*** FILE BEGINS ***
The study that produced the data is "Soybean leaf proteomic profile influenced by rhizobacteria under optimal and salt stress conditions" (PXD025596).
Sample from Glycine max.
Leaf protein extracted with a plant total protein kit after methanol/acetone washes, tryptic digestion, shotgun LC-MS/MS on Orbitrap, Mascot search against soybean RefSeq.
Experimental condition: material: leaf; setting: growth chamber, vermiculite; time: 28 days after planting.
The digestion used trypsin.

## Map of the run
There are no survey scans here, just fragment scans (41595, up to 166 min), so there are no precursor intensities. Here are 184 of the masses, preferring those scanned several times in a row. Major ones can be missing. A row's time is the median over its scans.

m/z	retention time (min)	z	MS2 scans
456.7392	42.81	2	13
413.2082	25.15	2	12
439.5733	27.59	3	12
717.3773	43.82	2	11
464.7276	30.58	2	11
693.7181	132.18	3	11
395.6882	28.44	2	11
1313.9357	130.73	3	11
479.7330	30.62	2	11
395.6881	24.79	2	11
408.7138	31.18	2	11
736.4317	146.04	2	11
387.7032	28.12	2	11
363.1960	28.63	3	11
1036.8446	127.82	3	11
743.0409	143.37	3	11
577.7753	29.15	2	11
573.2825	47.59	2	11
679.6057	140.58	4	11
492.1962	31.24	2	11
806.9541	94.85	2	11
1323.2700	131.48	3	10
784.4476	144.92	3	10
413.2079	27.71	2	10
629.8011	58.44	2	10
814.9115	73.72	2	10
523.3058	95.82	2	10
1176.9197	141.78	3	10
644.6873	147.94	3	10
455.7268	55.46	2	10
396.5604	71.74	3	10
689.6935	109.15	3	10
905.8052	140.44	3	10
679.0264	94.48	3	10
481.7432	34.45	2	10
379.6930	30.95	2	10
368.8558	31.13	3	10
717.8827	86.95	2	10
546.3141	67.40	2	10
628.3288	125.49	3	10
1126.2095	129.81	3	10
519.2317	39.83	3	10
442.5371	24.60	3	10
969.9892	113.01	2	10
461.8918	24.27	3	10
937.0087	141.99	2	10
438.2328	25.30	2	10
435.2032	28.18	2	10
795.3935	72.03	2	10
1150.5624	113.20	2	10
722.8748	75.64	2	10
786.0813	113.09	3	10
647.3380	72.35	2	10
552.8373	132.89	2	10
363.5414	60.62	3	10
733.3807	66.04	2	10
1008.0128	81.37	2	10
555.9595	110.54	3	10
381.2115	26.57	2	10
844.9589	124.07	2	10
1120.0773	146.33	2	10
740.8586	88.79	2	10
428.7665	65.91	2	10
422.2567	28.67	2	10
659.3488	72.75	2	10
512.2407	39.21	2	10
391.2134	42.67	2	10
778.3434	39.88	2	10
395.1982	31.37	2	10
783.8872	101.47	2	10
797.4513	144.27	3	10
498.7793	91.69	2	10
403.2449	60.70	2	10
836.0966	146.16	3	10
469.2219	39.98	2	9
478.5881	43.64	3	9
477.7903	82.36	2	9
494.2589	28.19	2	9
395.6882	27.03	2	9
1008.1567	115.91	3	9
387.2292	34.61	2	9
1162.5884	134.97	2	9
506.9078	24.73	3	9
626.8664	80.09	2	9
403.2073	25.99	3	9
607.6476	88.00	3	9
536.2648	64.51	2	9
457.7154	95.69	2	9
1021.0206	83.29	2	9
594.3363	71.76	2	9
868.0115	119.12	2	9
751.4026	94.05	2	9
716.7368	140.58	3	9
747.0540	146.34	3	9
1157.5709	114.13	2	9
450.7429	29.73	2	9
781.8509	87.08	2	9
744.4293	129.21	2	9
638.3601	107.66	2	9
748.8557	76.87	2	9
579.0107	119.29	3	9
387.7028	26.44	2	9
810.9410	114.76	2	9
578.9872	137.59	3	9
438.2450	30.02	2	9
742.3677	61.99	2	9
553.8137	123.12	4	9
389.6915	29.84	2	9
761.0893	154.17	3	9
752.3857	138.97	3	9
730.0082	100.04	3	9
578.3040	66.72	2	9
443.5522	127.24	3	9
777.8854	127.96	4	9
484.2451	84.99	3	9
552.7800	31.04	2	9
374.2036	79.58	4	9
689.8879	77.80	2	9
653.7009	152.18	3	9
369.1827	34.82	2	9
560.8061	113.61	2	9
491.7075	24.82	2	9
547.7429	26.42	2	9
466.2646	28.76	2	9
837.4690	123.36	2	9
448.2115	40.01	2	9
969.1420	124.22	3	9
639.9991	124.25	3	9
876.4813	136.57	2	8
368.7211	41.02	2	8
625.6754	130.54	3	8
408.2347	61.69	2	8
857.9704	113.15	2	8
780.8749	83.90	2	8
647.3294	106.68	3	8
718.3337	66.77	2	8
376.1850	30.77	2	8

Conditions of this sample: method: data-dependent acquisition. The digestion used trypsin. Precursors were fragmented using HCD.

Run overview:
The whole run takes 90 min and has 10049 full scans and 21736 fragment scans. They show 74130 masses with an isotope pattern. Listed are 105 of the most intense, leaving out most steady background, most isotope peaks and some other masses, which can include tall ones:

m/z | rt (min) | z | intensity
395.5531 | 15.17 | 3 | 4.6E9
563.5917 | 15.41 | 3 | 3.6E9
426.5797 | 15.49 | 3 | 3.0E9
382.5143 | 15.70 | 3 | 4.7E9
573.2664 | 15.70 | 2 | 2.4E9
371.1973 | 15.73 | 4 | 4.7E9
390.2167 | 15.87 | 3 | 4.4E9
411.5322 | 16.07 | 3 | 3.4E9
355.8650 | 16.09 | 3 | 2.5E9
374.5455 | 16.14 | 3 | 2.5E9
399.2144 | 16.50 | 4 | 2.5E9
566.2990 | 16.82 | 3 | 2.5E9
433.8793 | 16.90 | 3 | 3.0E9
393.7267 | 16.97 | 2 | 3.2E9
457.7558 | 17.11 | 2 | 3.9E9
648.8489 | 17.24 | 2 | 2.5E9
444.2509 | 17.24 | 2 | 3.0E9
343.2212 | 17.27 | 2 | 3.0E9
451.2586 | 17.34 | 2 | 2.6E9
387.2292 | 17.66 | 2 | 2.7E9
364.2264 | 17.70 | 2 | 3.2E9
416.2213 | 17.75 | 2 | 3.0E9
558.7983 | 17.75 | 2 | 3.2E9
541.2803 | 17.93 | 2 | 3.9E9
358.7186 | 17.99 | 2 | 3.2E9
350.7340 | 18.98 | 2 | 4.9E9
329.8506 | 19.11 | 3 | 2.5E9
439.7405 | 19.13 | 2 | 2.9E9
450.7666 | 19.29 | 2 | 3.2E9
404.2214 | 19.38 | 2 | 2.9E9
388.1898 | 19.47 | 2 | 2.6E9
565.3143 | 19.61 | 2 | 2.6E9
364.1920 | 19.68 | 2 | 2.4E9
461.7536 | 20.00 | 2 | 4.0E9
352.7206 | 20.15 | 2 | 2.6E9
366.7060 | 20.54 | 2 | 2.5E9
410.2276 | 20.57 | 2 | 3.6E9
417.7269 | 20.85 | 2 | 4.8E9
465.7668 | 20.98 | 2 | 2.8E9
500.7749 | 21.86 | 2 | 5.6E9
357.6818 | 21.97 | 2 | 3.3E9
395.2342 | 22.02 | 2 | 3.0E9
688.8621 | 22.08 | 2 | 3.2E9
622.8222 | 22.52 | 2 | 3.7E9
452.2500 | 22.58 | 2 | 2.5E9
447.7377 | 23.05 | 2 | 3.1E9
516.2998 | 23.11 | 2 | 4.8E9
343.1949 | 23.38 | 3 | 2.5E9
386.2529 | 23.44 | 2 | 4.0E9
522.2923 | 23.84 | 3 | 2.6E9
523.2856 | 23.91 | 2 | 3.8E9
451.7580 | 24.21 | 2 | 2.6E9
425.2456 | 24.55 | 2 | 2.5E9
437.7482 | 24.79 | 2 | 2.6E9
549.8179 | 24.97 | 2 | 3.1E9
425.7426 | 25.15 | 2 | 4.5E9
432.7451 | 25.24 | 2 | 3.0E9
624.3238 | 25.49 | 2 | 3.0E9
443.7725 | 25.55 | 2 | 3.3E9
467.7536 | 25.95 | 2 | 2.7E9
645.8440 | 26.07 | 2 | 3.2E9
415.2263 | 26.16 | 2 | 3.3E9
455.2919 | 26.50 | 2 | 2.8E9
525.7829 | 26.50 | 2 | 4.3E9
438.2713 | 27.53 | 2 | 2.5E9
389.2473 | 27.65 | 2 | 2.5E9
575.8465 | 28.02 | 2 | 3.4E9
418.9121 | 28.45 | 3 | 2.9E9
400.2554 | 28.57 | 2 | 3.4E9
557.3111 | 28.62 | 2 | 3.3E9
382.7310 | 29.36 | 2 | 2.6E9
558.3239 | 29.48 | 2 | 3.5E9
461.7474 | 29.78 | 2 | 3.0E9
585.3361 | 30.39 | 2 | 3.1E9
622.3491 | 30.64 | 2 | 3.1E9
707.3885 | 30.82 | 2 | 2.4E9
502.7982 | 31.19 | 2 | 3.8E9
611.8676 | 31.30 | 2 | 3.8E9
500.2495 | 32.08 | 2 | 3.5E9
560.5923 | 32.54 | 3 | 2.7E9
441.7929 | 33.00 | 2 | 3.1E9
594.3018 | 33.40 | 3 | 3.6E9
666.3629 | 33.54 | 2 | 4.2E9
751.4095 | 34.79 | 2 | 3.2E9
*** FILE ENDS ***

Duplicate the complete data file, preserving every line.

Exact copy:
The study that produced the data is "Soybean leaf proteomic profile influenced by rhizobacteria under optimal and salt stress conditions" (PXD025596).
Sample from Glycine max.
Leaf protein extracted with a plant total protein kit after methanol/acetone washes, tryptic digestion, shotgun LC-MS/MS on Orbitrap, Mascot search against soybean RefSeq.
Experimental condition: material: leaf; setting: growth chamber, vermiculite; time: 28 days after planting.
The digestion used trypsin.

## Map of the run
There are no survey scans here, just fragment scans (41595, up to 166 min), so there are no precursor intensities. Here are 184 of the masses, preferring those scanned several times in a row. Major ones can be missing. A row's time is the median over its scans.

m/z	retention time (min)	z	MS2 scans
456.7392	42.81	2	13
413.2082	25.15	2	12
439.5733	27.59	3	12
717.3773	43.82	2	11
464.7276	30.58	2	11
693.7181	132.18	3	11
395.6882	28.44	2	11
1313.9357	130.73	3	11
479.7330	30.62	2	11
395.6881	24.79	2	11
408.7138	31.18	2	11
736.4317	146.04	2	11
387.7032	28.12	2	11
363.1960	28.63	3	11
1036.8446	127.82	3	11
743.0409	143.37	3	11
577.7753	29.15	2	11
573.2825	47.59	2	11
679.6057	140.58	4	11
492.1962	31.24	2	11
806.9541	94.85	2	11
1323.2700	131.48	3	10
784.4476	144.92	3	10
413.2079	27.71	2	10
629.8011	58.44	2	10
814.9115	73.72	2	10
523.3058	95.82	2	10
1176.9197	141.78	3	10
644.6873	147.94	3	10
455.7268	55.46	2	10
396.5604	71.74	3	10
689.6935	109.15	3	10
905.8052	140.44	3	10
679.0264	94.48	3	10
481.7432	34.45	2	10
379.6930	30.95	2	10
368.8558	31.13	3	10
717.8827	86.95	2	10
546.3141	67.40	2	10
628.3288	125.49	3	10
1126.2095	129.81	3	10
519.2317	39.83	3	10
442.5371	24.60	3	10
969.9892	113.01	2	10
461.8918	24.27	3	10
937.0087	141.99	2	10
438.2328	25.30	2	10
435.2032	28.18	2	10
795.3935	72.03	2	10
1150.5624	113.20	2	10
722.8748	75.64	2	10
786.0813	113.09	3	10
647.3380	72.35	2	10
552.8373	132.89	2	10
363.5414	60.62	3	10
733.3807	66.04	2	10
1008.0128	81.37	2	10
555.9595	110.54	3	10
381.2115	26.57	2	10
844.9589	124.07	2	10
1120.0773	146.33	2	10
740.8586	88.79	2	10
428.7665	65.91	2	10
422.2567	28.67	2	10
659.3488	72.75	2	10
512.2407	39.21	2	10
391.2134	42.67	2	10
778.3434	39.88	2	10
395.1982	31.37	2	10
783.8872	101.47	2	10
797.4513	144.27	3	10
498.7793	91.69	2	10
403.2449	60.70	2	10
836.0966	146.16	3	10
469.2219	39.98	2	9
478.5881	43.64	3	9
477.7903	82.36	2	9
494.2589	28.19	2	9
395.6882	27.03	2	9
1008.1567	115.91	3	9
387.2292	34.61	2	9
1162.5884	134.97	2	9
506.9078	24.73	3	9
626.8664	80.09	2	9
403.2073	25.99	3	9
607.6476	88.00	3	9
536.2648	64.51	2	9
457.7154	95.69	2	9
1021.0206	83.29	2	9
594.3363	71.76	2	9
868.0115	119.12	2	9
751.4026	94.05	2	9
716.7368	140.58	3	9
747.0540	146.34	3	9
1157.5709	114.13	2	9
450.7429	29.73	2	9
781.8509	87.08	2	9
744.4293	129.21	2	9
638.3601	107.66	2	9
748.8557	76.87	2	9
579.0107	119.29	3	9
387.7028	26.44	2	9
810.9410	114.76	2	9
578.9872	137.59	3	9
438.2450	30.02	2	9
742.3677	61.99	2	9
553.8137	123.12	4	9
389.6915	29.84	2	9
761.0893	154.17	3	9
752.3857	138.97	3	9
730.0082	100.04	3	9
578.3040	66.72	2	9
443.5522	127.24	3	9
777.8854	127.96	4	9
484.2451	84.99	3	9
552.7800	31.04	2	9
374.2036	79.58	4	9
689.8879	77.80	2	9
653.7009	152.18	3	9
369.1827	34.82	2	9
560.8061	113.61	2	9
491.7075	24.82	2	9
547.7429	26.42	2	9
466.2646	28.76	2	9
837.4690	123.36	2	9
448.2115	40.01	2	9
969.1420	124.22	3	9
639.9991	124.25	3	9
876.4813	136.57	2	8
368.7211	41.02	2	8
625.6754	130.54	3	8
408.2347	61.69	2	8
857.9704	113.15	2	8
780.8749	83.90	2	8
647.3294	106.68	3	8
718.3337	66.77	2	8
376.1850	30.77	2	8

Conditions of this sample: method: data-dependent acquisition. The digestion used trypsin. Precursors were fragmented using HCD.

Run overview:
The whole run takes 90 min and has 10049 full scans and 21736 fragment scans. They show 74130 masses with an isotope pattern. Listed are 105 of the most intense, leaving out most steady background, most isotope peaks and some other masses, which can include tall ones:

m/z | rt (min) | z | intensity
395.5531 | 15.17 | 3 | 4.6E9
563.5917 | 15.41 | 3 | 3.6E9
426.5797 | 15.49 | 3 | 3.0E9
382.5143 | 15.70 | 3 | 4.7E9
573.2664 | 15.70 | 2 | 2.4E9
371.1973 | 15.73 | 4 | 4.7E9
390.2167 | 15.87 | 3 | 4.4E9
411.5322 | 16.07 | 3 | 3.4E9
355.8650 | 16.09 | 3 | 2.5E9
374.5455 | 16.14 | 3 | 2.5E9
399.2144 | 16.50 | 4 | 2.5E9
566.2990 | 16.82 | 3 | 2.5E9
433.8793 | 16.90 | 3 | 3.0E9
393.7267 | 16.97 | 2 | 3.2E9
457.7558 | 17.11 | 2 | 3.9E9
648.8489 | 17.24 | 2 | 2.5E9
444.2509 | 17.24 | 2 | 3.0E9
343.2212 | 17.27 | 2 | 3.0E9
451.2586 | 17.34 | 2 | 2.6E9
387.2292 | 17.66 | 2 | 2.7E9
364.2264 | 17.70 | 2 | 3.2E9
416.2213 | 17.75 | 2 | 3.0E9
558.7983 | 17.75 | 2 | 3.2E9
541.2803 | 17.93 | 2 | 3.9E9
358.7186 | 17.99 | 2 | 3.2E9
350.7340 | 18.98 | 2 | 4.9E9
329.8506 | 19.11 | 3 | 2.5E9
439.7405 | 19.13 | 2 | 2.9E9
450.7666 | 19.29 | 2 | 3.2E9
404.2214 | 19.38 | 2 | 2.9E9
388.1898 | 19.47 | 2 | 2.6E9
565.3143 | 19.61 | 2 | 2.6E9
364.1920 | 19.68 | 2 | 2.4E9
461.7536 | 20.00 | 2 | 4.0E9
352.7206 | 20.15 | 2 | 2.6E9
366.7060 | 20.54 | 2 | 2.5E9
410.2276 | 20.57 | 2 | 3.6E9
417.7269 | 20.85 | 2 | 4.8E9
465.7668 | 20.98 | 2 | 2.8E9
500.7749 | 21.86 | 2 | 5.6E9
357.6818 | 21.97 | 2 | 3.3E9
395.2342 | 22.02 | 2 | 3.0E9
688.8621 | 22.08 | 2 | 3.2E9
622.8222 | 22.52 | 2 | 3.7E9
452.2500 | 22.58 | 2 | 2.5E9
447.7377 | 23.05 | 2 | 3.1E9
516.2998 | 23.11 | 2 | 4.8E9
343.1949 | 23.38 | 3 | 2.5E9
386.2529 | 23.44 | 2 | 4.0E9
522.2923 | 23.84 | 3 | 2.6E9
523.2856 | 23.91 | 2 | 3.8E9
451.7580 | 24.21 | 2 | 2.6E9
425.2456 | 24.55 | 2 | 2.5E9
437.7482 | 24.79 | 2 | 2.6E9
549.8179 | 24.97 | 2 | 3.1E9
425.7426 | 25.15 | 2 | 4.5E9
432.7451 | 25.24 | 2 | 3.0E9
624.3238 | 25.49 | 2 | 3.0E9
443.7725 | 25.55 | 2 | 3.3E9
467.7536 | 25.95 | 2 | 2.7E9
645.8440 | 26.07 | 2 | 3.2E9
415.2263 | 26.16 | 2 | 3.3E9
455.2919 | 26.50 | 2 | 2.8E9
525.7829 | 26.50 | 2 | 4.3E9
438.2713 | 27.53 | 2 | 2.5E9
389.2473 | 27.65 | 2 | 2.5E9
575.8465 | 28.02 | 2 | 3.4E9
418.9121 | 28.45 | 3 | 2.9E9
400.2554 | 28.57 | 2 | 3.4E9
557.3111 | 28.62 | 2 | 3.3E9
382.7310 | 29.36 | 2 | 2.6E9
558.3239 | 29.48 | 2 | 3.5E9
461.7474 | 29.78 | 2 | 3.0E9
585.3361 | 30.39 | 2 | 3.1E9
622.3491 | 30.64 | 2 | 3.1E9
707.3885 | 30.82 | 2 | 2.4E9
502.7982 | 31.19 | 2 | 3.8E9
611.8676 | 31.30 | 2 | 3.8E9
500.2495 | 32.08 | 2 | 3.5E9
560.5923 | 32.54 | 3 | 2.7E9
441.7929 | 33.00 | 2 | 3.1E9
594.3018 | 33.40 | 3 | 3.6E9
666.3629 | 33.54 | 2 | 4.2E9
751.4095 | 34.79 | 2 | 3.2E9